Pastor Bolland’s book is a breath of fresh air to faithful Lutherans who hold dear the affirmations Luther made about the three Articles of the Apostles Creed – “This is most certainly true.” The church is not called to cynicism but to the truths which are clearly revealed in the Scriptures. In fact, it is in her commitment to these very truths that Christians experience an intimate fellowship given by the Holy Spirit to encourage and strengthen and give joy to the church. This precious fellowship is not optional, that is, it is not something Christians can deem unnecessary. This fellowship is God’s will for His children.
Since unity is a unity in the truth, it necessarily rejects error. Needless to say, such a view is unpopular in our culture. However, any unity which is ambivalent toward error is also ambivalent toward truth and it has always been the practice of the orthodox church to refute error. Unpopular though it may be, it is necessary. A faithful pastor will not only lead the sheep into good pasture, but will also protect them from the wolves while they are feeding. Thus, the refutation of false teaching will always be an essential part of the church’s proclamation.
Pastor Bolland makes clear that the unity of the church is a unity in the confession of the truth and in the rejection of error – both for the sake of the church. His approach may invite criticism on the part of those whose theology is aptly expressed by a bumper sticker with the admonition, “Coexist.” But his approach is the only true Lutheran one.
In his book, The Conservative Reformation and its Theology, Charles Porterfield Krauth states,
No particular church has, on its own showing, a right to existence, except as it believes itself to be the most perfect form of Christianity…. No church has a right to a part which does not claim that to it should belong the whole. That communion confesses itself a sect which aims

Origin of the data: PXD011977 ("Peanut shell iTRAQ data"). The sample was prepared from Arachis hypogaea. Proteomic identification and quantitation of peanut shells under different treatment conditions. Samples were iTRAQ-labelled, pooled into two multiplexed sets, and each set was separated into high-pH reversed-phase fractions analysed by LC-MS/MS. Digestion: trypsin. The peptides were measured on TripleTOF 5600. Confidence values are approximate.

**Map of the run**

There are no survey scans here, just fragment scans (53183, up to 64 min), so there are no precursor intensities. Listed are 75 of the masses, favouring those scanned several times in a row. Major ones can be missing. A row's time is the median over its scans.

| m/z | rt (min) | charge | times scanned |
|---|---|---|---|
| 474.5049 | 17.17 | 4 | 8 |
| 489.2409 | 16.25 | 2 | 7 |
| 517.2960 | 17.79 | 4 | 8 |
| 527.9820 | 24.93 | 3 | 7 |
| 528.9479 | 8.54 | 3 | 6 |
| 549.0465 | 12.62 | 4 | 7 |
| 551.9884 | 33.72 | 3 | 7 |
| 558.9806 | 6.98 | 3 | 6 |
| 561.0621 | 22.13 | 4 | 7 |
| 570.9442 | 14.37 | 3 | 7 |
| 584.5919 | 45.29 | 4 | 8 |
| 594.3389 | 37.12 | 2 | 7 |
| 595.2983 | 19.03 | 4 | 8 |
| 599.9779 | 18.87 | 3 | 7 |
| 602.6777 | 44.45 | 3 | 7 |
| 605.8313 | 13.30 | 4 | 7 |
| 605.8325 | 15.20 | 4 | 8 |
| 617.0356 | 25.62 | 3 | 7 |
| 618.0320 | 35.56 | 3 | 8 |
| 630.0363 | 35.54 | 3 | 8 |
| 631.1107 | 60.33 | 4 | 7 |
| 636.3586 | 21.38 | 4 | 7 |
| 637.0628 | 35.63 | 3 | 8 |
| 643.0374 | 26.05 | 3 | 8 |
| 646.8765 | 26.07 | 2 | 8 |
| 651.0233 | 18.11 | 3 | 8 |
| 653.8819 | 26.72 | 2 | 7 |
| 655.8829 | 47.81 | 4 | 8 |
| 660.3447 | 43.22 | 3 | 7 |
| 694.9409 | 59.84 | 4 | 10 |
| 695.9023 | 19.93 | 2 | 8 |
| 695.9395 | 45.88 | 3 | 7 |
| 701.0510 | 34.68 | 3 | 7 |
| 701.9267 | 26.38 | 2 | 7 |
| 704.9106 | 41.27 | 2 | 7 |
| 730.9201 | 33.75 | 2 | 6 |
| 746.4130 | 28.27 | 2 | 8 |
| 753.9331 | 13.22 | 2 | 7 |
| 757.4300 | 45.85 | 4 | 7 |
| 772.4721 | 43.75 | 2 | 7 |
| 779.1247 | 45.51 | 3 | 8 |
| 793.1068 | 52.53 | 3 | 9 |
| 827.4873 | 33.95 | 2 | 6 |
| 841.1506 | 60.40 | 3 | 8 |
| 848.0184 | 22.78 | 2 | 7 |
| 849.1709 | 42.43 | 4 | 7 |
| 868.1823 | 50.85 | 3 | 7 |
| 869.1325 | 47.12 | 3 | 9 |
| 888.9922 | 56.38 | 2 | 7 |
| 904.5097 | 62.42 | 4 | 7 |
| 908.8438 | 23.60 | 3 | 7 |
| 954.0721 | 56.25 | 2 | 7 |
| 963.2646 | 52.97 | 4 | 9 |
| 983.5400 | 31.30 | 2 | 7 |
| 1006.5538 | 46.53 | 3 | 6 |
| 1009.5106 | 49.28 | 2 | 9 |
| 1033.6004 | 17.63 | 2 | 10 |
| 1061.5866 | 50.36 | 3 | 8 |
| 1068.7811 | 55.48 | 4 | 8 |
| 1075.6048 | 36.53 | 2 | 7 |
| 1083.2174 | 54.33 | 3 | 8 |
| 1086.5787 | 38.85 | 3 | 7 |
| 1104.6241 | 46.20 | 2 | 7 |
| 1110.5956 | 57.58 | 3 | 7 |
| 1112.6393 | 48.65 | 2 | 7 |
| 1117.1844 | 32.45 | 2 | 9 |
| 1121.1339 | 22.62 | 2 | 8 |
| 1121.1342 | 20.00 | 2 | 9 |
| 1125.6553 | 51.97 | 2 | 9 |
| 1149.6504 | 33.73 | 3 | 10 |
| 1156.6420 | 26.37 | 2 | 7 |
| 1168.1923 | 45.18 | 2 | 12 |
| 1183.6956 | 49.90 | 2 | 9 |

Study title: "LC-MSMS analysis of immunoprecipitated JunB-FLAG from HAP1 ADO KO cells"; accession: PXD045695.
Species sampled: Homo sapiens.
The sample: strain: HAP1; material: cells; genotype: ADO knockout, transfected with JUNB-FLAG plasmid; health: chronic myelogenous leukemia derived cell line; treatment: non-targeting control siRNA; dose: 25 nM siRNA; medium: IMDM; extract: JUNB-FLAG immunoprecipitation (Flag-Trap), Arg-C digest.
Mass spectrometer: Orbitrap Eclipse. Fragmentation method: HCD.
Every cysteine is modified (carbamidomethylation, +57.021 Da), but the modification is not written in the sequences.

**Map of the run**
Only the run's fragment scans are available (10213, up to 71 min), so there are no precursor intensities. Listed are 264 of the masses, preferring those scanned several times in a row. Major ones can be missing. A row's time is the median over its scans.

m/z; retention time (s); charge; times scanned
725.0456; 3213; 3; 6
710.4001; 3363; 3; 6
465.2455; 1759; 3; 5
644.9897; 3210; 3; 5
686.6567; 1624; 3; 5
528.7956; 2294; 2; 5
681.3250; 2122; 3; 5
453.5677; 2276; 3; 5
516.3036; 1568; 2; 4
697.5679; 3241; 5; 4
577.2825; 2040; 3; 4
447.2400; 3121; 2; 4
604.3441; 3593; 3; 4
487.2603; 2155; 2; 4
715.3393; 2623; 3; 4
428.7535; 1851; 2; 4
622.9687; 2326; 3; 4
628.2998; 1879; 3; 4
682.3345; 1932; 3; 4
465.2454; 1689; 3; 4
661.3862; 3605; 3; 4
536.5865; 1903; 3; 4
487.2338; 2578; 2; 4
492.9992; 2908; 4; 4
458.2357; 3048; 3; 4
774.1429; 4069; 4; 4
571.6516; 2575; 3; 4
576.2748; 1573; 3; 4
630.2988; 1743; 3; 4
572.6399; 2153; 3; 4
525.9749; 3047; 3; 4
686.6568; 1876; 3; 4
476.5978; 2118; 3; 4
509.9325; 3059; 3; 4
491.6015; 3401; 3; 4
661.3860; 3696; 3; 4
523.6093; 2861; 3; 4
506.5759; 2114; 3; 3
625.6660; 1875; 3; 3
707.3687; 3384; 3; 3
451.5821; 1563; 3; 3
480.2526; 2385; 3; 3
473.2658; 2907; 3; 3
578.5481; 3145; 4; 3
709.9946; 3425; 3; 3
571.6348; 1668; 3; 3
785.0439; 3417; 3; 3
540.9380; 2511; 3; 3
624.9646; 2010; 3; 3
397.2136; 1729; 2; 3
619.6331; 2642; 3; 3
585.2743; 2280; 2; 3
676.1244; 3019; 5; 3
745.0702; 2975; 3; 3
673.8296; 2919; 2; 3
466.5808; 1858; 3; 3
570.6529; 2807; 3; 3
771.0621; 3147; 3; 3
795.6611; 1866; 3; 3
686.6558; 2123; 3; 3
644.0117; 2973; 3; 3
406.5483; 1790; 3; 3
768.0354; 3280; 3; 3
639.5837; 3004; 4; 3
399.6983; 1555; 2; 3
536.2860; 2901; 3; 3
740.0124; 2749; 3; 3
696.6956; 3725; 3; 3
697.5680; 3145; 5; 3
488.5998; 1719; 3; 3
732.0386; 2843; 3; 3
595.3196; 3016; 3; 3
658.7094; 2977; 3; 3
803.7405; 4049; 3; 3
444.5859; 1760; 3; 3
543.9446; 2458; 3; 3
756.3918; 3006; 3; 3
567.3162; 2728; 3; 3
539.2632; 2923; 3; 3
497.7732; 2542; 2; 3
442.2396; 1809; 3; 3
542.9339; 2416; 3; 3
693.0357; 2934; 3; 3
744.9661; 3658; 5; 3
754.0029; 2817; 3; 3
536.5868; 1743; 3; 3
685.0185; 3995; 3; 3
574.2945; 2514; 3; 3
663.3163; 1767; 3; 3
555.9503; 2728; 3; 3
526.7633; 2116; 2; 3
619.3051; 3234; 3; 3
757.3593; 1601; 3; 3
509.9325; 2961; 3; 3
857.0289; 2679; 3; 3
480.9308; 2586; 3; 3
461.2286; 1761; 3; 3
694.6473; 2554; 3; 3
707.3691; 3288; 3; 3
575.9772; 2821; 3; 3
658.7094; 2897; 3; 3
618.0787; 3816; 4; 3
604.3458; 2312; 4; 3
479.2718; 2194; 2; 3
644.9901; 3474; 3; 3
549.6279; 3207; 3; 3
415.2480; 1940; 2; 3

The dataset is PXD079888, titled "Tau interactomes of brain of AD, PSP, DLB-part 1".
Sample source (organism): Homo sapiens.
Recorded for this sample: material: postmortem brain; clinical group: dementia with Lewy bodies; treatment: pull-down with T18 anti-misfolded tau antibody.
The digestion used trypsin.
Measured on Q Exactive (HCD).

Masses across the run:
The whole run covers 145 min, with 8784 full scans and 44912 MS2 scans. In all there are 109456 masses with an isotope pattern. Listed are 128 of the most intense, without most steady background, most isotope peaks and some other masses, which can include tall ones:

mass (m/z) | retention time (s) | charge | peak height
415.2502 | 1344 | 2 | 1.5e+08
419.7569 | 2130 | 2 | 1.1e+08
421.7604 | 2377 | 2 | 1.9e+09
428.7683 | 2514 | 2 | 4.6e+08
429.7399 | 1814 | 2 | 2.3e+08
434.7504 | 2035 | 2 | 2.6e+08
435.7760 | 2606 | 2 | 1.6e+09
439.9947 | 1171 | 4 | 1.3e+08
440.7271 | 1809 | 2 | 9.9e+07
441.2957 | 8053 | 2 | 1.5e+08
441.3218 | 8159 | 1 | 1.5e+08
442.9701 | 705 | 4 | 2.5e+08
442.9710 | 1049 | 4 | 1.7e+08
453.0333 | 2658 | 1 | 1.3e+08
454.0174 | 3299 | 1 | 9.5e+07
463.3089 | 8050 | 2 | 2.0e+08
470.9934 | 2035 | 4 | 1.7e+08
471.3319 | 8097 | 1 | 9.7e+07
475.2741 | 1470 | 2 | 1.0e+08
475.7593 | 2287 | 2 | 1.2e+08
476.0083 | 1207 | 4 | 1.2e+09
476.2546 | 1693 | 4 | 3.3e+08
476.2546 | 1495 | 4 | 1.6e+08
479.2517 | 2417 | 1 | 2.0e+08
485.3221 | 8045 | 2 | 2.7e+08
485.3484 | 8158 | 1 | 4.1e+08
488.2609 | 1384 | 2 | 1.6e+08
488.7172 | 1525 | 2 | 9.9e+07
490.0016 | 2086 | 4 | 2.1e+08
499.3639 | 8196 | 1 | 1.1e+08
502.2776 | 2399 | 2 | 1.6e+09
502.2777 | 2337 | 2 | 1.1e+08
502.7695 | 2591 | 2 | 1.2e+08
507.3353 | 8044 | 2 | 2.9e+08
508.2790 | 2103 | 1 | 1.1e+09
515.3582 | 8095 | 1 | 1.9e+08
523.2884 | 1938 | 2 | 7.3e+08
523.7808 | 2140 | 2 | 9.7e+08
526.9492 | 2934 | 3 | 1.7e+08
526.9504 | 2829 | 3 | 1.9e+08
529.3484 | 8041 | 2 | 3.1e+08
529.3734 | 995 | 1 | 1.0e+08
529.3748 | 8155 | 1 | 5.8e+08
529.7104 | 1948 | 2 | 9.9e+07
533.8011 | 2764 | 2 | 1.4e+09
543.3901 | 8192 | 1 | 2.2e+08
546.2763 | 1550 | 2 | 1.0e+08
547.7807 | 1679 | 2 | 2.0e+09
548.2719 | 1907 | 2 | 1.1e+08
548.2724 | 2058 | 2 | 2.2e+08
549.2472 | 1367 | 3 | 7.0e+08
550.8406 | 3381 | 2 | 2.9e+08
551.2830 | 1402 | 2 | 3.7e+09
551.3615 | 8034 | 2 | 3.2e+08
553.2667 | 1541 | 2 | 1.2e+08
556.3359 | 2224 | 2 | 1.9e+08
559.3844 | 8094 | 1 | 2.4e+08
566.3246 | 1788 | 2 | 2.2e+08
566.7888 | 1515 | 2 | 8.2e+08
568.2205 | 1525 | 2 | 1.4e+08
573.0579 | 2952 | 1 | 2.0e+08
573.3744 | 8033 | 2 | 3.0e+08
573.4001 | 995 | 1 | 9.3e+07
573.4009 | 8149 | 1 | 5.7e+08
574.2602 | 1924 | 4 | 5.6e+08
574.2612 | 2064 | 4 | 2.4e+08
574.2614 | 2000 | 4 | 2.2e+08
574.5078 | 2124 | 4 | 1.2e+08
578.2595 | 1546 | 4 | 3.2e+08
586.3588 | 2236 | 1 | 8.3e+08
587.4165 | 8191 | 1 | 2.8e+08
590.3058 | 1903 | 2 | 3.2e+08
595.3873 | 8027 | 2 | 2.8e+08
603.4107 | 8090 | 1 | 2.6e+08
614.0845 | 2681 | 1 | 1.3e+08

at no more than abiding as one of a number of equally legitimated bodies.
Krauth is not saying that all churches claiming to possess the truth actually have it. He is saying that the church body which does not declare that all of its teachings are true has no right to be called a church at all, but only a sect. Thus, Pastor Bolland’s entire book is based on the thesis that the Lutheran confession in its entirety is true; it corresponds to the teachings of God’s Word, and those who embrace it in its entirety will enjoy the unity Jesus prayed the Father in His high-priestly prayer to give them.
Frequently those who declare that everything they teach is true will be accused of arrogance. Actually, it is those who insist we cannot know the truth, even though the almighty God Himself has revealed it to us in His Word, who are guilty of supreme arrogance. On the other hand, those who submit to and embrace the revelation God offers do so in humble obedience and profound gratitude for His mercy in Christ Jesus.
Pastor Bolland’s book will be of benefit to laypeople and pastors alike and is certainly suitable for use in a Bible study setting since it frequently lends itself to lively discussion. It will be especially helpful to those looking for assistance in defending their confession
and in meeting with confidence the many assaults upon the truth of God’s Word that are common today.
By Pastor Daniel Preus
January 30, 2018